There is a host of advice in regards to prepping a game or campaign for your players as a DM, GM, storyteller, Narrator, etc. However, I would like to look at it from the other side of the coin. When we get together to enjoy a role playing game, everyone involved is looking to have fun. I believe that it is part of the social contract that we all work together to insure everyone has a good time. We cannot just put all of that on the GM’s shoulders. So, what can we do, as players, to prep for an online game?
I think at least part of what we can is universal, whether we are playing online or around a table, and no matter which game we are playing. Some things are specific to the different environments and some are specific to different games.
For example, in the Pathfinder RPG I am playing, I am responsible for putting my character together, assigning gear, figuring out bonuses, etc. Now, I do not necessarily have to know all the rules upfront. The GM and other players will be able to help with that. It is best to have that information figured out and understood before the game, though. So, I should do some research. In reality, especially being new(ish) to the game, I am probably going to make up a cheat sheet or notecards as well, which cover any special abilities or feats for my character. I don’t need to copy everything down word for word, but get some quick notes on there and maybe a book and page number for easy reference. Those things are specific to my Pathfinder RPG prep work as a player.
For Fate Core, however, I don’t need any of this prep work that I would do for Pathfinder. In fact, it is “kind of” against the rules as written. Character creation is a group effort in Fate Core. There are no crazy feats and a much easier set of rules to familiarize yourself with. With Numenera, I would probably find myself somewhere between Pathfinder and Fate Core when it comes to player prep work.
But, that is only part of the story. With both types of games, I try to prep people I know I am going to be gaming. That includes my kids and my wife. Considering my wife often plays alongside me, that part is pretty easy. As a part of that, I try to ignore the phone and messaging programs, unless it is something important. I consider my gaming time, time off. Un fortunately, I am also perpetually on call, so it doesn’t work the way I mean for it to 100% of the time.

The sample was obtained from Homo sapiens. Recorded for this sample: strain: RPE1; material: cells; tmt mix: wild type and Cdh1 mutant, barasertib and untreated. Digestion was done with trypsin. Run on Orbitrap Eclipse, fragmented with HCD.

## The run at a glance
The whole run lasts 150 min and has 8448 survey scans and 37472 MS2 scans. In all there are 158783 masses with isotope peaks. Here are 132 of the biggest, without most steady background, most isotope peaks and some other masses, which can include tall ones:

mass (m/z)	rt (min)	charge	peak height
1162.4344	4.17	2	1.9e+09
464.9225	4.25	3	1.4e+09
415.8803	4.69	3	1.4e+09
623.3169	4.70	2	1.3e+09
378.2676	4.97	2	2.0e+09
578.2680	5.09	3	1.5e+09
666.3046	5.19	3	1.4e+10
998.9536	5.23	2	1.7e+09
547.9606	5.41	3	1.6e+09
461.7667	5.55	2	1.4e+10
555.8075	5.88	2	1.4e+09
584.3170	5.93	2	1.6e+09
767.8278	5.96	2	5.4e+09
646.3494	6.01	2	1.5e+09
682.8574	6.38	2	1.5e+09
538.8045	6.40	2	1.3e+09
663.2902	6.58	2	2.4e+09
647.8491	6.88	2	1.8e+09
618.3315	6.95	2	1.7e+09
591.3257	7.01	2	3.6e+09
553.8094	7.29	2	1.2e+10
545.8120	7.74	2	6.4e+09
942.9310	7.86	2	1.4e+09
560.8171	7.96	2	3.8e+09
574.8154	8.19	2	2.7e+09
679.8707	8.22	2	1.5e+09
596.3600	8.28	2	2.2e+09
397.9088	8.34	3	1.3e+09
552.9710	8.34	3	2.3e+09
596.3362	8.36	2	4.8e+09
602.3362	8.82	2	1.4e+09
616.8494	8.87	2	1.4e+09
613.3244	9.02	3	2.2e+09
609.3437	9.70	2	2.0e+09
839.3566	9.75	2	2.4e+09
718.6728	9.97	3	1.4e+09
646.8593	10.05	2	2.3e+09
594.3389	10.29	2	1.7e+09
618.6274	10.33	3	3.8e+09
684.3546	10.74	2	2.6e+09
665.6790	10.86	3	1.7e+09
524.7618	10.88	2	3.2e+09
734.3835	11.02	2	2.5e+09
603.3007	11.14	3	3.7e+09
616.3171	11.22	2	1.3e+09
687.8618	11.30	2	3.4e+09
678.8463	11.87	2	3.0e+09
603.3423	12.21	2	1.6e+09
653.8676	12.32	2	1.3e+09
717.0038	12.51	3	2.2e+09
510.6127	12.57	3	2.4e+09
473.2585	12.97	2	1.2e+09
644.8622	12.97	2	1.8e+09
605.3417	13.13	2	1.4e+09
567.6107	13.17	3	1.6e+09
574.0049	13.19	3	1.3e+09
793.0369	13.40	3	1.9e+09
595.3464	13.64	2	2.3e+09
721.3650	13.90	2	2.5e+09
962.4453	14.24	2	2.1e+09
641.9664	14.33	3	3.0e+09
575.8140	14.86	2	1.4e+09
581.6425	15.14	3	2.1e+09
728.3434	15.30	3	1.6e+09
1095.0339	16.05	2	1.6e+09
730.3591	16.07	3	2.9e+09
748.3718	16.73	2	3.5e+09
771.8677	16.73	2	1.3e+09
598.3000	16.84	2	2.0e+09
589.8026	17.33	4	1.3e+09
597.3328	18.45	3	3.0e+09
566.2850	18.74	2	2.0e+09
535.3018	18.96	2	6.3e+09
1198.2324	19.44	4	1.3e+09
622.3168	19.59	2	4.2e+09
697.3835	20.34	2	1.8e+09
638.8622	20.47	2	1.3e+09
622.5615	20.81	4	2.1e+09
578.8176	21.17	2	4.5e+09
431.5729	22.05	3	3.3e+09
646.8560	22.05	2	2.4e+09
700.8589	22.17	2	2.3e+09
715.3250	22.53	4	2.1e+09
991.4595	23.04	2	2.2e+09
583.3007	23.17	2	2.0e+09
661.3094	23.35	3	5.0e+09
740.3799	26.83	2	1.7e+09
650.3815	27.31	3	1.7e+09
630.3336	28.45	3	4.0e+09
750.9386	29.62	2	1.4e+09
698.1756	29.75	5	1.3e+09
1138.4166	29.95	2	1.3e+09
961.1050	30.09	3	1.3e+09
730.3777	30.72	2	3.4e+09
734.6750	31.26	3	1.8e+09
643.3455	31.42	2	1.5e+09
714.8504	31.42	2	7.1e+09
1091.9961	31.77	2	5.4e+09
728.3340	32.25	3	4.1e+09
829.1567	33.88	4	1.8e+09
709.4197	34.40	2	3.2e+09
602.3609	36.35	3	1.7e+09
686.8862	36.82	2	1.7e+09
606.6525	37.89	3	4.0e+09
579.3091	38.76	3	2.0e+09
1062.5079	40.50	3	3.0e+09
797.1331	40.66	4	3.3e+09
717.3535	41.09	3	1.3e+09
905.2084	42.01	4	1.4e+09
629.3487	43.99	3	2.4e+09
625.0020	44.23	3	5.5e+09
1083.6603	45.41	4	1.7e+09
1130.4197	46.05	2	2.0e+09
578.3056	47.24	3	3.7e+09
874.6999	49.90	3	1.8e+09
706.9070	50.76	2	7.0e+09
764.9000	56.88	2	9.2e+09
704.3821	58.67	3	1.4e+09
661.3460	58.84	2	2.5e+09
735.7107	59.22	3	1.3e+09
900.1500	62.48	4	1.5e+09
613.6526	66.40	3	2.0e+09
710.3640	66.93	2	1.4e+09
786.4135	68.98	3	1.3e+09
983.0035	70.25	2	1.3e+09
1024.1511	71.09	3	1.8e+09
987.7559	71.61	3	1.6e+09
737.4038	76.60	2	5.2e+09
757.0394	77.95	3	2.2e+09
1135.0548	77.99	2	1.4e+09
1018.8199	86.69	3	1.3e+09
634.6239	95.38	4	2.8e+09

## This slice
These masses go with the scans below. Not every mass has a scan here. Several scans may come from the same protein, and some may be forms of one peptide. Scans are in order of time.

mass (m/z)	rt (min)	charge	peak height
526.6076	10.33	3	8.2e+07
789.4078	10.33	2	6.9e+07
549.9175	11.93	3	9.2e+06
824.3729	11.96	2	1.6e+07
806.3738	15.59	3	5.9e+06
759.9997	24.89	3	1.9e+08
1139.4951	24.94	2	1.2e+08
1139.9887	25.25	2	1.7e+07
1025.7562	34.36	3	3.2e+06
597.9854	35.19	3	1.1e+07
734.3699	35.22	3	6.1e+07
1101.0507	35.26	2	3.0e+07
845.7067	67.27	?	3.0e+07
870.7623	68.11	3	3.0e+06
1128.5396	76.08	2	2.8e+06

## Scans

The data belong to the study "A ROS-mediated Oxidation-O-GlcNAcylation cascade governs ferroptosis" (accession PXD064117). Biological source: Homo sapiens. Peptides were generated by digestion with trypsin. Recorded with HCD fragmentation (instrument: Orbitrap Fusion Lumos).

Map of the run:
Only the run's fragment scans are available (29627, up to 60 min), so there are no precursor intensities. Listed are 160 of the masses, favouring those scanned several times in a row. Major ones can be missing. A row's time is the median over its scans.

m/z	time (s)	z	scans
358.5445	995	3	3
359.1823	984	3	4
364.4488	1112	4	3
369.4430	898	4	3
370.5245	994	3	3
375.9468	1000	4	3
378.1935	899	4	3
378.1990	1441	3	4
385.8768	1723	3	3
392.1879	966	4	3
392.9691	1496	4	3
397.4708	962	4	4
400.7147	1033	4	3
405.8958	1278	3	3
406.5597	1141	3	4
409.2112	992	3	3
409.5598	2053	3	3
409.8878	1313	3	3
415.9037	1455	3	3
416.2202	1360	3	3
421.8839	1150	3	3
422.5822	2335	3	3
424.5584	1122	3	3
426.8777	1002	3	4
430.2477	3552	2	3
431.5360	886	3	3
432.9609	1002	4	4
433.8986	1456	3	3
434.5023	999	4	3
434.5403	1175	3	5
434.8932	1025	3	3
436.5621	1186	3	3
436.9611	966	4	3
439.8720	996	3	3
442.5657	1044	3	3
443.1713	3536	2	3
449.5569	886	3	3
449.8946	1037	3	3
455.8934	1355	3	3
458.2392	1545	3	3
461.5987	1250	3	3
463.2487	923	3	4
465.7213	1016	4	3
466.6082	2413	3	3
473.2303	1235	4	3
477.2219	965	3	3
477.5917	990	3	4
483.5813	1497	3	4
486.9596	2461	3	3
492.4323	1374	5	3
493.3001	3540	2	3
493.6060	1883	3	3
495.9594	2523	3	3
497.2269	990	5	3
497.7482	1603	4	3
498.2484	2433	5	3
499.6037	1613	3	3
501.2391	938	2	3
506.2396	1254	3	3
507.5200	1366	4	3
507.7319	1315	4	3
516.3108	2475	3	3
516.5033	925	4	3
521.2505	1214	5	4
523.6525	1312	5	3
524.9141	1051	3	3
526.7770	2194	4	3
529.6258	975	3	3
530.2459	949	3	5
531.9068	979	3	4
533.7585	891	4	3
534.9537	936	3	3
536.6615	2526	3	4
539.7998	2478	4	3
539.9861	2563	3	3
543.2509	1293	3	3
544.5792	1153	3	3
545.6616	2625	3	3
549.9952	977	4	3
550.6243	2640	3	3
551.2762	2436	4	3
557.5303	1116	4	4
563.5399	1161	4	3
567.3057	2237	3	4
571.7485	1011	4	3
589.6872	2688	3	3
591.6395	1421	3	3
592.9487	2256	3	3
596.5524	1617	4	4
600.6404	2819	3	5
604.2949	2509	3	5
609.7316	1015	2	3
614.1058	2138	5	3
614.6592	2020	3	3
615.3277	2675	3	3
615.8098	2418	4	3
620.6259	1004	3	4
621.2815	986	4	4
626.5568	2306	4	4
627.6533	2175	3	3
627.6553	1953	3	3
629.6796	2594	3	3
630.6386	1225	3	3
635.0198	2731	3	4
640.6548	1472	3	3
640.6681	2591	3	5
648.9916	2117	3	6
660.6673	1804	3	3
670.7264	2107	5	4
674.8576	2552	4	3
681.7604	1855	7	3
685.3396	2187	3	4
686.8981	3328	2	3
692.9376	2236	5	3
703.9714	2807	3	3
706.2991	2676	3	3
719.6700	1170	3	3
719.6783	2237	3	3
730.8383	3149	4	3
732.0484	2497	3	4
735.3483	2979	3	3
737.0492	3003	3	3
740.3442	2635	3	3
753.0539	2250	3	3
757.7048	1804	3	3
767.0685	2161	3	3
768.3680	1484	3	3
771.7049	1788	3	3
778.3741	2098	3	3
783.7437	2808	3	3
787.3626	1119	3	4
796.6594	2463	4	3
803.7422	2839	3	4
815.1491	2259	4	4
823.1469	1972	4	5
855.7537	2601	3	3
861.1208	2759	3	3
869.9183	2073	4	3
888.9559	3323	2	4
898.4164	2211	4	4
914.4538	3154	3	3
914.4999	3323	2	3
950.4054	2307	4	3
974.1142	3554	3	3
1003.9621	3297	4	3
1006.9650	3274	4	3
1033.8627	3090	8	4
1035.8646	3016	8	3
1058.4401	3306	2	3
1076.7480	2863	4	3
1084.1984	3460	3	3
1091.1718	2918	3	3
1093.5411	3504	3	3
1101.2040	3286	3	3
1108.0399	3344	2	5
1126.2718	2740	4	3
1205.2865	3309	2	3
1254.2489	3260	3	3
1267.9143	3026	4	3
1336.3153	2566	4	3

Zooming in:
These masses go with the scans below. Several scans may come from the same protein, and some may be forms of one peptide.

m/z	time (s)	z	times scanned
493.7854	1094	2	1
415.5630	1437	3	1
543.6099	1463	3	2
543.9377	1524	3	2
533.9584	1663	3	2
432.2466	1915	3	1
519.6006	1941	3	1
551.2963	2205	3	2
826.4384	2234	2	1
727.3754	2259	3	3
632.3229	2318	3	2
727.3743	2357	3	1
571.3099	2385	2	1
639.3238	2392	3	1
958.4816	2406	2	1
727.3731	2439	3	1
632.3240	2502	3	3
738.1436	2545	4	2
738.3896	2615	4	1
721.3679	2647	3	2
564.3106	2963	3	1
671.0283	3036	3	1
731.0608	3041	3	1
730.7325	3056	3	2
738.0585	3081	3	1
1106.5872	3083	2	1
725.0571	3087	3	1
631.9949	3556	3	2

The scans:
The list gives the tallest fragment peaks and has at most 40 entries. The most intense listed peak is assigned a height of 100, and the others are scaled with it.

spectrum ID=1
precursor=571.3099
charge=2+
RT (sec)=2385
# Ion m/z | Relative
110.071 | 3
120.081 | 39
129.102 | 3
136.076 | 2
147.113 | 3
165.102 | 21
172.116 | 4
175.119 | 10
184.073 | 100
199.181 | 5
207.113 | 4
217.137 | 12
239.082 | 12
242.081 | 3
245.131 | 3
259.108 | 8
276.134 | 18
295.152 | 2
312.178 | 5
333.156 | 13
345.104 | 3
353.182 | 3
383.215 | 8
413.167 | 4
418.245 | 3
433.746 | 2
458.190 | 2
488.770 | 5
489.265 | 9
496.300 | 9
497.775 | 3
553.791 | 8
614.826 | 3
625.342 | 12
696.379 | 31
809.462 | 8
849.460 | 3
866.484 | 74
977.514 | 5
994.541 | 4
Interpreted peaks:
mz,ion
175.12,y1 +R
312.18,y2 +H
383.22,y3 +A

With online games, I try to give my computer a fresh reboot, closing down unnecessary applications, so I don’t have any excess drain on bandwidth or processor issues. I try to eat first, but it doesn’t always work, as my game times happen to revolve around the little bit of free time I have, so the two get mixed in. Take that bio break beforehand. Get an extra drink in the beginning and some snacks. Have the books I will be needing pulled up on the computer or nearby. I also take some time beforehand to make sure my mic, camera, and whatever applications I am going to be using work first. Recently, it came to me, that simply testing that I can get to a virtual table top such as Roll20 isn’t enough; I should also try and learn the features, as doing so during the game can be distracting and slow things down. My main goal with online games is t speed things along and cause as little distraction as possible.
With in-person games, there are a few things I do a little differently. Since I happen to be one of those pesky breeders (4 kids), I tend to host these. So, I try to get the house cleaned up and food and refreshments stocked up. My wife loves to cook, so she often makes snacks and meals for those gathered around the gaming table at my house. If I go to someone else’s place to game, I make sure I have any necessities such as my Dr. Pepper and I usually bring some snacks or prepare to chip in for pizza or something. Now, here is one that most people know, but it seems many forget at open game nights in a public setting or at conventions. It is very important for in-person gaming, though. Shower, brush your teeth, wear clean clothes. In other words, make yourself presentable. In fact, most people I game with do this for online games too.
In any event, one of the biggest parts of prep work we can do for any RPG experience is to be in the right mindset. Know what we are playing and be ready to play. Get into character. Know the rule—at least the basics. And, don’t let work or real life problems hamper your ability to have a good time. Chances are, if you do, it can have a negative impact on the game and other players. There have been days I have stepped away from games, because of real life events—not that I couldn’t make it, but that I wasn’t in the right mindset. It happens. However, if you’re ready to play and ready to have a good time, it can be a great way to get away from those real life issues for a little while at least.
What about you? Any special steps you take or would recommend for someone in prepping to play a role playing game?